Don’t just accept sore ankles as a side effect of lockdown running. Here’s how to prevent sore joints and injury.
While those who aren’t runners might screw their noses up at the thought of huffing and puffing through pain for half an hour in the cold, those who love the sport will tell you that the endorphins far outweigh the struggle. In fact, it’s given many people a much-needed goal to get through lockdown, pushing through runs to smash their speed or distance PBs.
Except it’s important to know when to use mind over matter and when the pain is real. While there’s no harm in getting the odd stitch, and a good warm-up and cool-down should get rid of your post-run hip pain, aches and injuries shouldn’t just be accepted as part of the hobby.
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“For some runners, pain and injury can feel inevitable, but this shouldn’t be the case,” says Alex Parren, running coach from fitness and physiotherapy equipment store Meglio. “Any pain when running is most certainly a bad sign and should not be ignored.”
It’s particularly true when talking about our lower body joints, such as our ankles, as “along with other joints such as the hips and knees, the ankles take a lot of stress during running which can lead to pain when not managed properly,” says Alex.
Why do you get sore ankles after running?
The most common cause of ankle pain is overuse, particularly without proper recovery and support. “When we run, the lower half of the body has to absorb a weight that is multiple times our own body weight, which can cause a lot of stress and strains. Thankfully this is nothing too serious and, with proper rest and rehabilitation, can go away by itself,” Alex says.
However, other causes of pain could be from “instability due to biomechanics, tendinitis, sprains, or a stress fracture,” she says. “Many people also run in unsuitable shoes or don’t do the necessary stretching and strength training needed to run pain-free.”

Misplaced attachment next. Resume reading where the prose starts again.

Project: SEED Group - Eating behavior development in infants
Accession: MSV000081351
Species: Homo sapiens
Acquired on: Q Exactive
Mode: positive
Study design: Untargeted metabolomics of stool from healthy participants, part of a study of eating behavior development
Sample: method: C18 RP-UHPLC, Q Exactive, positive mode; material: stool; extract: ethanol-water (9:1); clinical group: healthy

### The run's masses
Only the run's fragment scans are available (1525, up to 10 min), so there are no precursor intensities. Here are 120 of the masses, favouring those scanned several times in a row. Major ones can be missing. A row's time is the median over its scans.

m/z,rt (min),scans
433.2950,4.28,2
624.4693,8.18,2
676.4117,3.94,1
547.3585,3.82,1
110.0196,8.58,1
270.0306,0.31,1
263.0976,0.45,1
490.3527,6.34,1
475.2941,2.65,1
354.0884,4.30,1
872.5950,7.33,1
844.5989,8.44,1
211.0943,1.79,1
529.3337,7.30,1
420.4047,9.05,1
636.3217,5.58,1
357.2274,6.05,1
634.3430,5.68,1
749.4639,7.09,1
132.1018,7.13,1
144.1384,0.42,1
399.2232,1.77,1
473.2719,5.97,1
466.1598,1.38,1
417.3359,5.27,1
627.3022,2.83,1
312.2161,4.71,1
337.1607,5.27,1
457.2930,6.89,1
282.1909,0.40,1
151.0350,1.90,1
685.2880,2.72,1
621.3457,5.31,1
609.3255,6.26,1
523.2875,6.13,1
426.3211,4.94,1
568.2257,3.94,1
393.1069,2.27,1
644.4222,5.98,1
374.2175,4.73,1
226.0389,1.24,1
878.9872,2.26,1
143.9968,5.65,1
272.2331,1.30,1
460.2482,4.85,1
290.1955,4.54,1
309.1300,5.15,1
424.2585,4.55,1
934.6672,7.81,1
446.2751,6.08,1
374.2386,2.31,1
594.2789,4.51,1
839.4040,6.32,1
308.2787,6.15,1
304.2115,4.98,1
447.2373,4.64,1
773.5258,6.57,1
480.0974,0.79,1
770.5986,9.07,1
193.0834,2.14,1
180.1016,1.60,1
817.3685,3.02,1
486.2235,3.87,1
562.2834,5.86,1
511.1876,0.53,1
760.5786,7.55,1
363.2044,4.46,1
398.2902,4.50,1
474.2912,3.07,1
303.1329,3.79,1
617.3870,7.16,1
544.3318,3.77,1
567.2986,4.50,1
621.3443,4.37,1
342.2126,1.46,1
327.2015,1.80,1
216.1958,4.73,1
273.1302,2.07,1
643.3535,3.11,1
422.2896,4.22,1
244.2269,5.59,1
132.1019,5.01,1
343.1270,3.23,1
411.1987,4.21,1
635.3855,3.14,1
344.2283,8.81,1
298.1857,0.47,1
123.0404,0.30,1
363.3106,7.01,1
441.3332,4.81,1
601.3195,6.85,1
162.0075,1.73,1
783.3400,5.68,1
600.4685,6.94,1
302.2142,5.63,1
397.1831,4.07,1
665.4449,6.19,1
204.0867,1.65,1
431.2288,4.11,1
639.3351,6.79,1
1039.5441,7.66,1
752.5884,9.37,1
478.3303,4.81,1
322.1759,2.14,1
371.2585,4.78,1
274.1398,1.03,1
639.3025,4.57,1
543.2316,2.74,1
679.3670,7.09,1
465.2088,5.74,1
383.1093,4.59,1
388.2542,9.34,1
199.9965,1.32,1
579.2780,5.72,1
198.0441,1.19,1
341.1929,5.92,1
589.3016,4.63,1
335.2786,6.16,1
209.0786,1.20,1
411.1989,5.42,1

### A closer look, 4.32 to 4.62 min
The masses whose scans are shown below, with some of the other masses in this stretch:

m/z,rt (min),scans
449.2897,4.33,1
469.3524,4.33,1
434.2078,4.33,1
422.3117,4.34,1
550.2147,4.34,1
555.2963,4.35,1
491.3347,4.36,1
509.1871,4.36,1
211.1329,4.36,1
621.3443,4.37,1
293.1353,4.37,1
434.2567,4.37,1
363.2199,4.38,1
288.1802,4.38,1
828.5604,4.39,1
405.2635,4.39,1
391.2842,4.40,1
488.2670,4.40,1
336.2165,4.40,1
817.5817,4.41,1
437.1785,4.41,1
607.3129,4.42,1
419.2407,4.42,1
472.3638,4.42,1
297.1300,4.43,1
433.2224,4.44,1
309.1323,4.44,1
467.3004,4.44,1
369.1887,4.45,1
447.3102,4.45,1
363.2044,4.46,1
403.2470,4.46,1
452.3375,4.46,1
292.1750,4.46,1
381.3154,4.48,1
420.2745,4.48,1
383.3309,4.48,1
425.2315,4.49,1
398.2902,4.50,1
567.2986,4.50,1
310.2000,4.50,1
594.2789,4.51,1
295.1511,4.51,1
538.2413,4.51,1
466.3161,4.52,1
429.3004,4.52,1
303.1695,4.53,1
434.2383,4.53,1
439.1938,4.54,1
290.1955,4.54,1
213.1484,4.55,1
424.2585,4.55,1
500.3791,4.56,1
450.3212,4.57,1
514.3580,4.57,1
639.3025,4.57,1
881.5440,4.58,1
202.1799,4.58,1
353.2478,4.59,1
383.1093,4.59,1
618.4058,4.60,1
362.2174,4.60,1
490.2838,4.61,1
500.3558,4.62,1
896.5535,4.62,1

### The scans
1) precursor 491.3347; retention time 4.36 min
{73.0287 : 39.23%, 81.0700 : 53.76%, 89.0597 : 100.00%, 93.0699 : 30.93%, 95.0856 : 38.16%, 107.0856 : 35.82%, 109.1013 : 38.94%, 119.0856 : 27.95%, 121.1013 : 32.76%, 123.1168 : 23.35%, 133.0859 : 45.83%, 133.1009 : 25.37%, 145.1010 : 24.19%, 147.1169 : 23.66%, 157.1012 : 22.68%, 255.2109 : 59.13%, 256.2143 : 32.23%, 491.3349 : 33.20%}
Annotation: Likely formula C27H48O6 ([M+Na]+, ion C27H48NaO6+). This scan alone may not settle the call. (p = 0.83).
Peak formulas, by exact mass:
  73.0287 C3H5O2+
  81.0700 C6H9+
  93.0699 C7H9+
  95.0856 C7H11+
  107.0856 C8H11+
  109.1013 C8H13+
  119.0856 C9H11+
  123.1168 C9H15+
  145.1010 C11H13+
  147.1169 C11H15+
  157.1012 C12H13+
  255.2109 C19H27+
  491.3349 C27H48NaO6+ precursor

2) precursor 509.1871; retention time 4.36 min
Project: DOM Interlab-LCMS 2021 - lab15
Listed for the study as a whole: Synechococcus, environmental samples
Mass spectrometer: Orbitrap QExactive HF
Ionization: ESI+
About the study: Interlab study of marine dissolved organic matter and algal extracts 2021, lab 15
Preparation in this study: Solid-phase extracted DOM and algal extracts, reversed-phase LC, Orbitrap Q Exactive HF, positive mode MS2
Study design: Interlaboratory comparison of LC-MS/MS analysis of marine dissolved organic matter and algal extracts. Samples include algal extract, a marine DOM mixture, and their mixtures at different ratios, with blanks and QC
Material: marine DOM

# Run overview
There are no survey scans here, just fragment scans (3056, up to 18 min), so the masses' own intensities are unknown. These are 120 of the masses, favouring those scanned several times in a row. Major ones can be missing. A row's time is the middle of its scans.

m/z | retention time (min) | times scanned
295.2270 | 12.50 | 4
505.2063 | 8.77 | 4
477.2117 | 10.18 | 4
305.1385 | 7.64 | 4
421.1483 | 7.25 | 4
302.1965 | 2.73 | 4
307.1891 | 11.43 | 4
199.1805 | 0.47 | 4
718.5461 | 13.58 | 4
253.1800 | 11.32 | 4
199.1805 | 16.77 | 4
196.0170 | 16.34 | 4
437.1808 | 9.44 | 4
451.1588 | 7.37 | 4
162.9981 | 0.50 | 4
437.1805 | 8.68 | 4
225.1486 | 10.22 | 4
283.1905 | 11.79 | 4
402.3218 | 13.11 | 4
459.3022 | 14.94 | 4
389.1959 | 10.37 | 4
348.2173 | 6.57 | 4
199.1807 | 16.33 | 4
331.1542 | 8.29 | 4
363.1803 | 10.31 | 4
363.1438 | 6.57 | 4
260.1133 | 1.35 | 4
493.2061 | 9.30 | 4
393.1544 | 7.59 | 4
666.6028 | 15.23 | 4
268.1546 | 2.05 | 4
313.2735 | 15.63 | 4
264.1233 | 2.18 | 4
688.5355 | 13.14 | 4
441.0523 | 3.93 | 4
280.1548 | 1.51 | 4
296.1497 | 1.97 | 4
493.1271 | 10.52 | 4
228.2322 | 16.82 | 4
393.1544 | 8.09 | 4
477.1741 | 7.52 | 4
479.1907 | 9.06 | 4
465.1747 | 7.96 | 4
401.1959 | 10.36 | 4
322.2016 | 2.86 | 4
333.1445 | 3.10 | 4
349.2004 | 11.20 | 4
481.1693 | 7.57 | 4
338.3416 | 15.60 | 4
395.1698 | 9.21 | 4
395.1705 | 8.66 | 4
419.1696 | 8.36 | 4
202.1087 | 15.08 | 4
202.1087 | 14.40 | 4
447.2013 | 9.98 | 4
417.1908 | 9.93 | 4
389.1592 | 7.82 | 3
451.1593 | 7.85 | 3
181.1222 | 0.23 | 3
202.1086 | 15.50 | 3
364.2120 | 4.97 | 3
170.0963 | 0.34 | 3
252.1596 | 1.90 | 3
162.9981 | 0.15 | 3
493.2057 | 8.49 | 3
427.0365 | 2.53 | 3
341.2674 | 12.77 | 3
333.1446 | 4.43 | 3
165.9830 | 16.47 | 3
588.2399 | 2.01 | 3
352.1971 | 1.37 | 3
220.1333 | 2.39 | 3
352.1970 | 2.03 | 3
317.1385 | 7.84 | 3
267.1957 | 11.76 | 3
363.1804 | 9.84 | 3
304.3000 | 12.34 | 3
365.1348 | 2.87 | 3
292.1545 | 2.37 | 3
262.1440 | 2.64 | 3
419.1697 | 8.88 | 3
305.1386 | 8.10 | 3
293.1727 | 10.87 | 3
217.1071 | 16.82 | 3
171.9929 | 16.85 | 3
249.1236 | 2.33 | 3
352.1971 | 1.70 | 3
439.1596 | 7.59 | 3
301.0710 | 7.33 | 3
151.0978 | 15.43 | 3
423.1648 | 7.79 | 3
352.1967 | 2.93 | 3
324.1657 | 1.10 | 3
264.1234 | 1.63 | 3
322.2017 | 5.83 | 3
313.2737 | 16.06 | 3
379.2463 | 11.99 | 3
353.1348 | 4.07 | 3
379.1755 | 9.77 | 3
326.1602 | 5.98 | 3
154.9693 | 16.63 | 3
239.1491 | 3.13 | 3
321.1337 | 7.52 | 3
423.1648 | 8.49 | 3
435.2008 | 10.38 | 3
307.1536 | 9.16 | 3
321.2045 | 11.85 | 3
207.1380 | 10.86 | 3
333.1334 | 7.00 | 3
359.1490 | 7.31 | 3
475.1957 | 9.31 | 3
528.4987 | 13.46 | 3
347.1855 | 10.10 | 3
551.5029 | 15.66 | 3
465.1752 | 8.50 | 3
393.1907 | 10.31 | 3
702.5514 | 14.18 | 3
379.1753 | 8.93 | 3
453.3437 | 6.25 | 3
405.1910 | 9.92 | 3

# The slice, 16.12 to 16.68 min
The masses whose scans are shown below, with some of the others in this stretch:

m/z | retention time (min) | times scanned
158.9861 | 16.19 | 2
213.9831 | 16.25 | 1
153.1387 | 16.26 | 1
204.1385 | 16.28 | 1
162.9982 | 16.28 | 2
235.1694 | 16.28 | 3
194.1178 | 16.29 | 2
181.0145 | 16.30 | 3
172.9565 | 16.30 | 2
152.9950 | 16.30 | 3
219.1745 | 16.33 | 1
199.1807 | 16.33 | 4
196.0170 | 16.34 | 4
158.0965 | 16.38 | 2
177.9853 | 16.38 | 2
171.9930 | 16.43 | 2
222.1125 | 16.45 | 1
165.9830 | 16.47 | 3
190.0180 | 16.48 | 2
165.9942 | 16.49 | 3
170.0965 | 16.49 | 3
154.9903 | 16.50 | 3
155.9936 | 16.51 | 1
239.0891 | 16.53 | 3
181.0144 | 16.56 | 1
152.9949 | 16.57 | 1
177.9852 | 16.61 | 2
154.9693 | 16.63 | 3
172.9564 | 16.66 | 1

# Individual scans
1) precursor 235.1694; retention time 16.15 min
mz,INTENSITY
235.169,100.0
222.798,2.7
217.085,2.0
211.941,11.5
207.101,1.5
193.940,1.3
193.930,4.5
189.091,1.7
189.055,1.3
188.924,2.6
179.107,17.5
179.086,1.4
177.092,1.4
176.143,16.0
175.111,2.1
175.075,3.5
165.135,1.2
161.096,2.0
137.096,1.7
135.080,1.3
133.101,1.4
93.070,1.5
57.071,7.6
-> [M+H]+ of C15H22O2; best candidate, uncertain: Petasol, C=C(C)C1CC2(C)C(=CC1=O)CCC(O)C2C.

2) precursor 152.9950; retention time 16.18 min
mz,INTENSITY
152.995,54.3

How to prevent ankle pain when running?
Overuse injuries don’t always mean you have to stop using the joint entirely. Instead, it means that they need to be strong and flexible enough to withstand all of that extra training. Remember the basics, such as stretching on a daily basis and doing a proper warm-up before running. You also need to ensure that you’re strength training alongside your cardio work so that the muscles, joints and tissue can take the heavy load during your runs.
“Weak muscles can lead to overpronating (when the weight passes through the outer edges of the foot), which means you will be more likely to get injured and feel ankle pain while running. The body works as a chain, so imbalances, tightness and weaknesses higher up – such as in the glutes or hips – can actually present as pain lower down the chain such as in the knees or ankles,” Alex says.
“Another important aspect of your training routine should be foam rolling, particularly of the calves, which you would ideally do every day. Foam rolling is a proven way to release tight muscles, improve blood flow, and prevent injuries. By releasing tightness higher up in the leg, your ankles won’t overcompensate,” she adds.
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How to treat ankle pain after running
If you’ve been warming up and working on strength but still get ankle pain, rest is the most crucial step. “If you do feel a niggle or pain, assess the level of pain and rest to allow your body to recover. If it is only a dull ache, stretching along with rest and rehabilitation should do the trick. However, if it is a sharp pain that travels to other parts of the foot and leg, make sure to stop running immediately as it could lead to a more serious injury,” says Alex.
If the pain described is sharp and unmanageable, make sure you talk to your GP or a physiotherapist who can help deal with your injury properly.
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Chloe Gray is the senior writer for stylist.co.uk's fitness brand Strong Women. When she's not writing or lifting weights, she's most likely found practicing handstands, sipping a gin and tonic or eating peanut butter straight out of the jar (not all at the same time).